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Open Access Highly Accessed Research article

Primary Neuronal Precursors in Adult Crayfish Brain: Replenishment from a Non-neuronal Source

Jeanne L Benton, Yi Zhang, Colleen R Kirkhart, David C Sandeman and Barbara S Beltz*

Author Affiliations

Neuroscience Program, Wellesley College, 106 Central Street, Wellesley, MA 02481, USA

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BMC Neuroscience 2011, 12:53  doi:10.1186/1471-2202-12-53

Published: 2 June 2011

Abstract

Background

Adult neurogenesis, the production and integration of new neurons into circuits in the brains of adult animals, is a common feature of a variety of organisms, ranging from insects and crustaceans to birds and mammals. In the mammalian brain the 1st-generation neuronal precursors, the astrocytic stem cells, reside in neurogenic niches and are reported to undergo self-renewing divisions, thereby providing a source of new neurons throughout an animal's life. In contrast, our work shows that the 1st-generation neuronal precursors in the crayfish (Procambarus clarkii) brain, which also have glial properties and lie in a neurogenic niche resembling that of vertebrates, undergo geometrically symmetrical divisions and both daughters appear to migrate away from the niche. However, in spite of this continuous efflux of cells, the number of neuronal precursors in the crayfish niche continues to expand as the animals grow and age. Based on these observations we have hypothesized that (1) the neuronal stem cells in the crayfish brain are not self-renewing, and (2) a source external to the neurogenic niche must provide cells that replenish the stem cell pool.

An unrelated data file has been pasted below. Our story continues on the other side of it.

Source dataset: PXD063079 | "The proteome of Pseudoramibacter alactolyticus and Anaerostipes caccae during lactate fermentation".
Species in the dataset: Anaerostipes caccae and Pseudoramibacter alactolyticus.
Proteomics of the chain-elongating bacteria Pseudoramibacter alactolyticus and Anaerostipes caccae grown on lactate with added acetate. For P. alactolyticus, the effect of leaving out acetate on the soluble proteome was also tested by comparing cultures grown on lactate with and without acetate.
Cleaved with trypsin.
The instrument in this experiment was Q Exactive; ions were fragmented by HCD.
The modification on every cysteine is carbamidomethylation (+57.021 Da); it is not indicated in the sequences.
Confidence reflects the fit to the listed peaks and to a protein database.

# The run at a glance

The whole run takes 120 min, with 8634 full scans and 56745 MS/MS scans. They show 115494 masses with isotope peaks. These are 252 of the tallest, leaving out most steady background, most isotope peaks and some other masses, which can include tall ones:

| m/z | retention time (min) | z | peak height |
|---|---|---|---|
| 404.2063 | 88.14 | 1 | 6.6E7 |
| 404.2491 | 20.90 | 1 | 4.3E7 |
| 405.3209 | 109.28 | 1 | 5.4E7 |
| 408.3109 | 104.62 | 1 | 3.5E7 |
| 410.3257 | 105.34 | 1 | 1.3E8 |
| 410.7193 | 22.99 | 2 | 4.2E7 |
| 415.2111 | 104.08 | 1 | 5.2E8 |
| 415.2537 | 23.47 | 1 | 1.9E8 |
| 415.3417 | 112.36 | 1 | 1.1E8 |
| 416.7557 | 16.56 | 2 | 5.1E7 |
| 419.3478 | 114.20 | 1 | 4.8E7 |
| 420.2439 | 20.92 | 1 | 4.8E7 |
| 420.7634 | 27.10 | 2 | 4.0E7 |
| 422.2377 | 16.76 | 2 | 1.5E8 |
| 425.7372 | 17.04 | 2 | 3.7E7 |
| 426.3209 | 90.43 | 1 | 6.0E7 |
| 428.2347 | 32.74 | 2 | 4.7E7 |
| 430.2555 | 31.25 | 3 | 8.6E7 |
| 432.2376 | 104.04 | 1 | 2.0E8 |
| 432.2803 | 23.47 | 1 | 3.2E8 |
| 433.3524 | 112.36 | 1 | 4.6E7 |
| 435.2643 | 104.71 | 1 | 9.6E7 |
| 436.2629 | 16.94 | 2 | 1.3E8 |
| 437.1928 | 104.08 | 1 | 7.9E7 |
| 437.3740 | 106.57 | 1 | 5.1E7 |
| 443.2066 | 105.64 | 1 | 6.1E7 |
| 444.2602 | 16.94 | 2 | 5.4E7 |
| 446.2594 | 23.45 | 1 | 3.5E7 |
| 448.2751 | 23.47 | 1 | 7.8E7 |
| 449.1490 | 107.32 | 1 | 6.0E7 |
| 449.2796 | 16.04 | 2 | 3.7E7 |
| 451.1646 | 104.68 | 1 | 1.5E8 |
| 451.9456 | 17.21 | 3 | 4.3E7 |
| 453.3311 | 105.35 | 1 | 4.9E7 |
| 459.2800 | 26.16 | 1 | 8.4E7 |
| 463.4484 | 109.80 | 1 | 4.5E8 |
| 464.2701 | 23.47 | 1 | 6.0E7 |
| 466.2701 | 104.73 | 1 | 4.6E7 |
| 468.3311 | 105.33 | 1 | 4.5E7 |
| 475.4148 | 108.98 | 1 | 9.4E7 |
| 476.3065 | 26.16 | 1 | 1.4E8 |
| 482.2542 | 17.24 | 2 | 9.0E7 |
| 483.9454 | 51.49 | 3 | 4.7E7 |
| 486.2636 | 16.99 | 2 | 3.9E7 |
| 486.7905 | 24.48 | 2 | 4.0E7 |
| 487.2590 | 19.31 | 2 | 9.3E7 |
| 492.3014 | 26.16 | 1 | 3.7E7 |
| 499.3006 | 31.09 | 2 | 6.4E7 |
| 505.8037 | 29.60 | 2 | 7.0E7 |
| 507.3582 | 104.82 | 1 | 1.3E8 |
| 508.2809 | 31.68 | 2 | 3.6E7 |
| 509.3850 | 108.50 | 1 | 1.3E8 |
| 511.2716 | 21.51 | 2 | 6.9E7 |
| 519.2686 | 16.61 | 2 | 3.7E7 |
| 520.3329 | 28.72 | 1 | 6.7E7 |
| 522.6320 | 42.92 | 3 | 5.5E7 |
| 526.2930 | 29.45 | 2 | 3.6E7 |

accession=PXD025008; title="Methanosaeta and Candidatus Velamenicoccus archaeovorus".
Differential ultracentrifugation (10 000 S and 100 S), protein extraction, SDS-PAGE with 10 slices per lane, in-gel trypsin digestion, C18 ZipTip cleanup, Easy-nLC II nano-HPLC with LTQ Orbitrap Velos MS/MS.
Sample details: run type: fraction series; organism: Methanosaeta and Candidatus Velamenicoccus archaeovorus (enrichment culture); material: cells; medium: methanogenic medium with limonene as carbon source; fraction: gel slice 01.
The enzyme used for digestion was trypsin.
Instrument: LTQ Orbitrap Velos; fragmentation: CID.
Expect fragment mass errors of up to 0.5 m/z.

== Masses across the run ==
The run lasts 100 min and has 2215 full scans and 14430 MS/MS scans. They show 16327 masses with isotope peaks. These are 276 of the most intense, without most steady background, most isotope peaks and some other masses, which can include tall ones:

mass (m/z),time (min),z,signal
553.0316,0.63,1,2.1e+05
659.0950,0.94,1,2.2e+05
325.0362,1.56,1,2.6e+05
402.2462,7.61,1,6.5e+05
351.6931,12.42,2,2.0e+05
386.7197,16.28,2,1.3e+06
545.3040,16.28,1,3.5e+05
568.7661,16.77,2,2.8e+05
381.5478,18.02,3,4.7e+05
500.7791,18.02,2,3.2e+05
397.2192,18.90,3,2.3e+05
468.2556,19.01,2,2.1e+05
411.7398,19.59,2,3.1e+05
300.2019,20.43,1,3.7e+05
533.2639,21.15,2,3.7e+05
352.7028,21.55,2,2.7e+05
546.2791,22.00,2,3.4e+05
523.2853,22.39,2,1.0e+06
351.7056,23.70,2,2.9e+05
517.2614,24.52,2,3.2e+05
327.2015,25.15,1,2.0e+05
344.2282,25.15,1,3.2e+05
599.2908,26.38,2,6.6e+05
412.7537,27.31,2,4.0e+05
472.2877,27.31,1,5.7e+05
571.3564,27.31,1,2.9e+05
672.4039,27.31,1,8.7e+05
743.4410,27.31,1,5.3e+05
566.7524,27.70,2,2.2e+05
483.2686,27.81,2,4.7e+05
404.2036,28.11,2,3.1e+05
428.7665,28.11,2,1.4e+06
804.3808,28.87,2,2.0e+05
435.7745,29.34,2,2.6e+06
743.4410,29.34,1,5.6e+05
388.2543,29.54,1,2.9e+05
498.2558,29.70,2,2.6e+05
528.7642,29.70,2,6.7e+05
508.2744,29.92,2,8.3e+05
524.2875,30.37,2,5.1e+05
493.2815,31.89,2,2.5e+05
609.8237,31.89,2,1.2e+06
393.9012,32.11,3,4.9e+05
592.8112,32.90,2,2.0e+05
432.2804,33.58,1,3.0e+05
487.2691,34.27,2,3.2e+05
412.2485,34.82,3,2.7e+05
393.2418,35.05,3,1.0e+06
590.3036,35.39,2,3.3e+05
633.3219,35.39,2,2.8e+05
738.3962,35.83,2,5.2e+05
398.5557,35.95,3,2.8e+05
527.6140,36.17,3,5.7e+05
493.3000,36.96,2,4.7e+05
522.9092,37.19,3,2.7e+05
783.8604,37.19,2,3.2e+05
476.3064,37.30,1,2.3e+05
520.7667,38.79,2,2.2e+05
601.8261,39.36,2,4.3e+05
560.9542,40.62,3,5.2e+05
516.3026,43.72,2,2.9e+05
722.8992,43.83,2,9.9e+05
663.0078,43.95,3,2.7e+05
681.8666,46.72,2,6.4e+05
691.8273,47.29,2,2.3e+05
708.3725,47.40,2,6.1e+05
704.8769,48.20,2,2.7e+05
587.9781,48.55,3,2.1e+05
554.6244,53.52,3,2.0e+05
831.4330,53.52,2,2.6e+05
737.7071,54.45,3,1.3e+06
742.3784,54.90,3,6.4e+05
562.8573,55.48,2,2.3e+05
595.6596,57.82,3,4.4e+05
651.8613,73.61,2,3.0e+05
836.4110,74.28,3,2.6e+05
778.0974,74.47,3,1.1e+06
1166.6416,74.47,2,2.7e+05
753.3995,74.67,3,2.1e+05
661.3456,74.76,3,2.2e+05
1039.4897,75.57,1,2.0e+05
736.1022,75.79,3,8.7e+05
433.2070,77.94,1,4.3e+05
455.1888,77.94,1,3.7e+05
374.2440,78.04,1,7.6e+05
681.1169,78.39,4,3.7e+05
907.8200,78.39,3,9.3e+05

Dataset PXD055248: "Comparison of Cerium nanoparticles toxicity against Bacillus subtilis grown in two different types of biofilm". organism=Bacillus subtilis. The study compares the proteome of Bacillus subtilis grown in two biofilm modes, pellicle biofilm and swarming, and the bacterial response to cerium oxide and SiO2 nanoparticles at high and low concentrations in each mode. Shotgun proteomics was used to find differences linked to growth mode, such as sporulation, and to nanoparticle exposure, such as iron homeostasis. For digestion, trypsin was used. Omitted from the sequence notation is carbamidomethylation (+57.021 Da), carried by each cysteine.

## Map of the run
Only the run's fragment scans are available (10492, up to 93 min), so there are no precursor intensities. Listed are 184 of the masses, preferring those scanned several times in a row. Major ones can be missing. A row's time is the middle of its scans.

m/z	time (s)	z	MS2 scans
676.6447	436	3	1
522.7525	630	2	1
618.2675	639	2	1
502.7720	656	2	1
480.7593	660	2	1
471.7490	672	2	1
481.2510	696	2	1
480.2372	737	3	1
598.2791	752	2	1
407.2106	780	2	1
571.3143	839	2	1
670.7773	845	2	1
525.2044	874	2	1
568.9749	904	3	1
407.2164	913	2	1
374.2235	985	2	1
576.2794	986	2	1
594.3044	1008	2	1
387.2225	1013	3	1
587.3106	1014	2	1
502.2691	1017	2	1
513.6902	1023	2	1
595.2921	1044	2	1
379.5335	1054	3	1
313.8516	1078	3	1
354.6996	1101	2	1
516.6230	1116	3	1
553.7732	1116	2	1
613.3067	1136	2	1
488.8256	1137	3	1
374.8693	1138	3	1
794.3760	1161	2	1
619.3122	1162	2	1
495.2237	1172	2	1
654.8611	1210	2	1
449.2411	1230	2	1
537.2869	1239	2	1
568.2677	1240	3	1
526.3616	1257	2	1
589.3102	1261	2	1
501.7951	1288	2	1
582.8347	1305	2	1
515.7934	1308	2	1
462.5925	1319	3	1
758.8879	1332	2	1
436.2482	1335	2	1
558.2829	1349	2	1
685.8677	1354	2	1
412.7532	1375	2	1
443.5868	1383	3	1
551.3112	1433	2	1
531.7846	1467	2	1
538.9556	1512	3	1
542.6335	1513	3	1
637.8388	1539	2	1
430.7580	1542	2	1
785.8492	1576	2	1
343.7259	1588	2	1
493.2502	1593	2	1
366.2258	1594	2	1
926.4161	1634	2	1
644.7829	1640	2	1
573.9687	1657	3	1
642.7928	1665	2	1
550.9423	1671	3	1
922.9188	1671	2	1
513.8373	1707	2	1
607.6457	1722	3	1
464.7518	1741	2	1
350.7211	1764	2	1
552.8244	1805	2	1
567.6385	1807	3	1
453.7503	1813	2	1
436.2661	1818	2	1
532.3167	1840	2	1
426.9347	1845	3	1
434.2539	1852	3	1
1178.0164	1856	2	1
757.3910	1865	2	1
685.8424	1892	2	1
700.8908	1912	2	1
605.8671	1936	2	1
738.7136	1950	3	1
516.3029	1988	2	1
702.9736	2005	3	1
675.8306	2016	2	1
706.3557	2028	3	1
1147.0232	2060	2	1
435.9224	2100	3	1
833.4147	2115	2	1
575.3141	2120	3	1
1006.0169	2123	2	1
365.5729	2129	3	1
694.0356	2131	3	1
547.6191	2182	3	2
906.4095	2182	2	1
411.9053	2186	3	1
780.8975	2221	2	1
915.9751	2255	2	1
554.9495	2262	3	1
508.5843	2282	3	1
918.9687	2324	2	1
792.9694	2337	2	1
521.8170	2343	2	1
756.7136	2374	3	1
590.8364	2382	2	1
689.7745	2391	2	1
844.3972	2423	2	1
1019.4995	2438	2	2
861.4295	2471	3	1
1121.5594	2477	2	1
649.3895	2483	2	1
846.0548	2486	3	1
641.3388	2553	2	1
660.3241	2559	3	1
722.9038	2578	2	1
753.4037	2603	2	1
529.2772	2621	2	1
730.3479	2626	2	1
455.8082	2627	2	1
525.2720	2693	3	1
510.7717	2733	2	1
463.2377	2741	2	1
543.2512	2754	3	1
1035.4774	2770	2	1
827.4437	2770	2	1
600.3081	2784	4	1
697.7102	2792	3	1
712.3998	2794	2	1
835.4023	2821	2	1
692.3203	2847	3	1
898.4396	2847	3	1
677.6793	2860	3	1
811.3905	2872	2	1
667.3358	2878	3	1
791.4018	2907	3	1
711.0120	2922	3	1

Results

In the present study, we tested the first hypothesis using sequential double nucleoside labeling to track the fate of 1st- and 2nd-generation neuronal precursors, as well as testing the size of the labeled stem cell pool following increasing incubation times in 5-bromo-2'-deoxyuridine (BrdU). Our results indicate that the 1st-generation precursor cells in the crayfish brain, which are functionally analogous to neural stem cells in vertebrates, are not a self-renewing population. In addition, these studies establish the cycle time of these cells. In vitro studies examining the second hypothesis show that Cell Trackerâ„¢ Green-labeled cells extracted from the hemolymph, but not other tissues, are attracted to and incorporated into the neurogenic niche, a phenomenon that appears to involve serotonergic mechanisms.

Conclusions

These results challenge our current understanding of self-renewal capacity as a defining characteristic of all adult neuronal stem cells. In addition, we suggest that in crayfish, the hematopoietic system may be a source of cells that replenish the niche stem cell pool.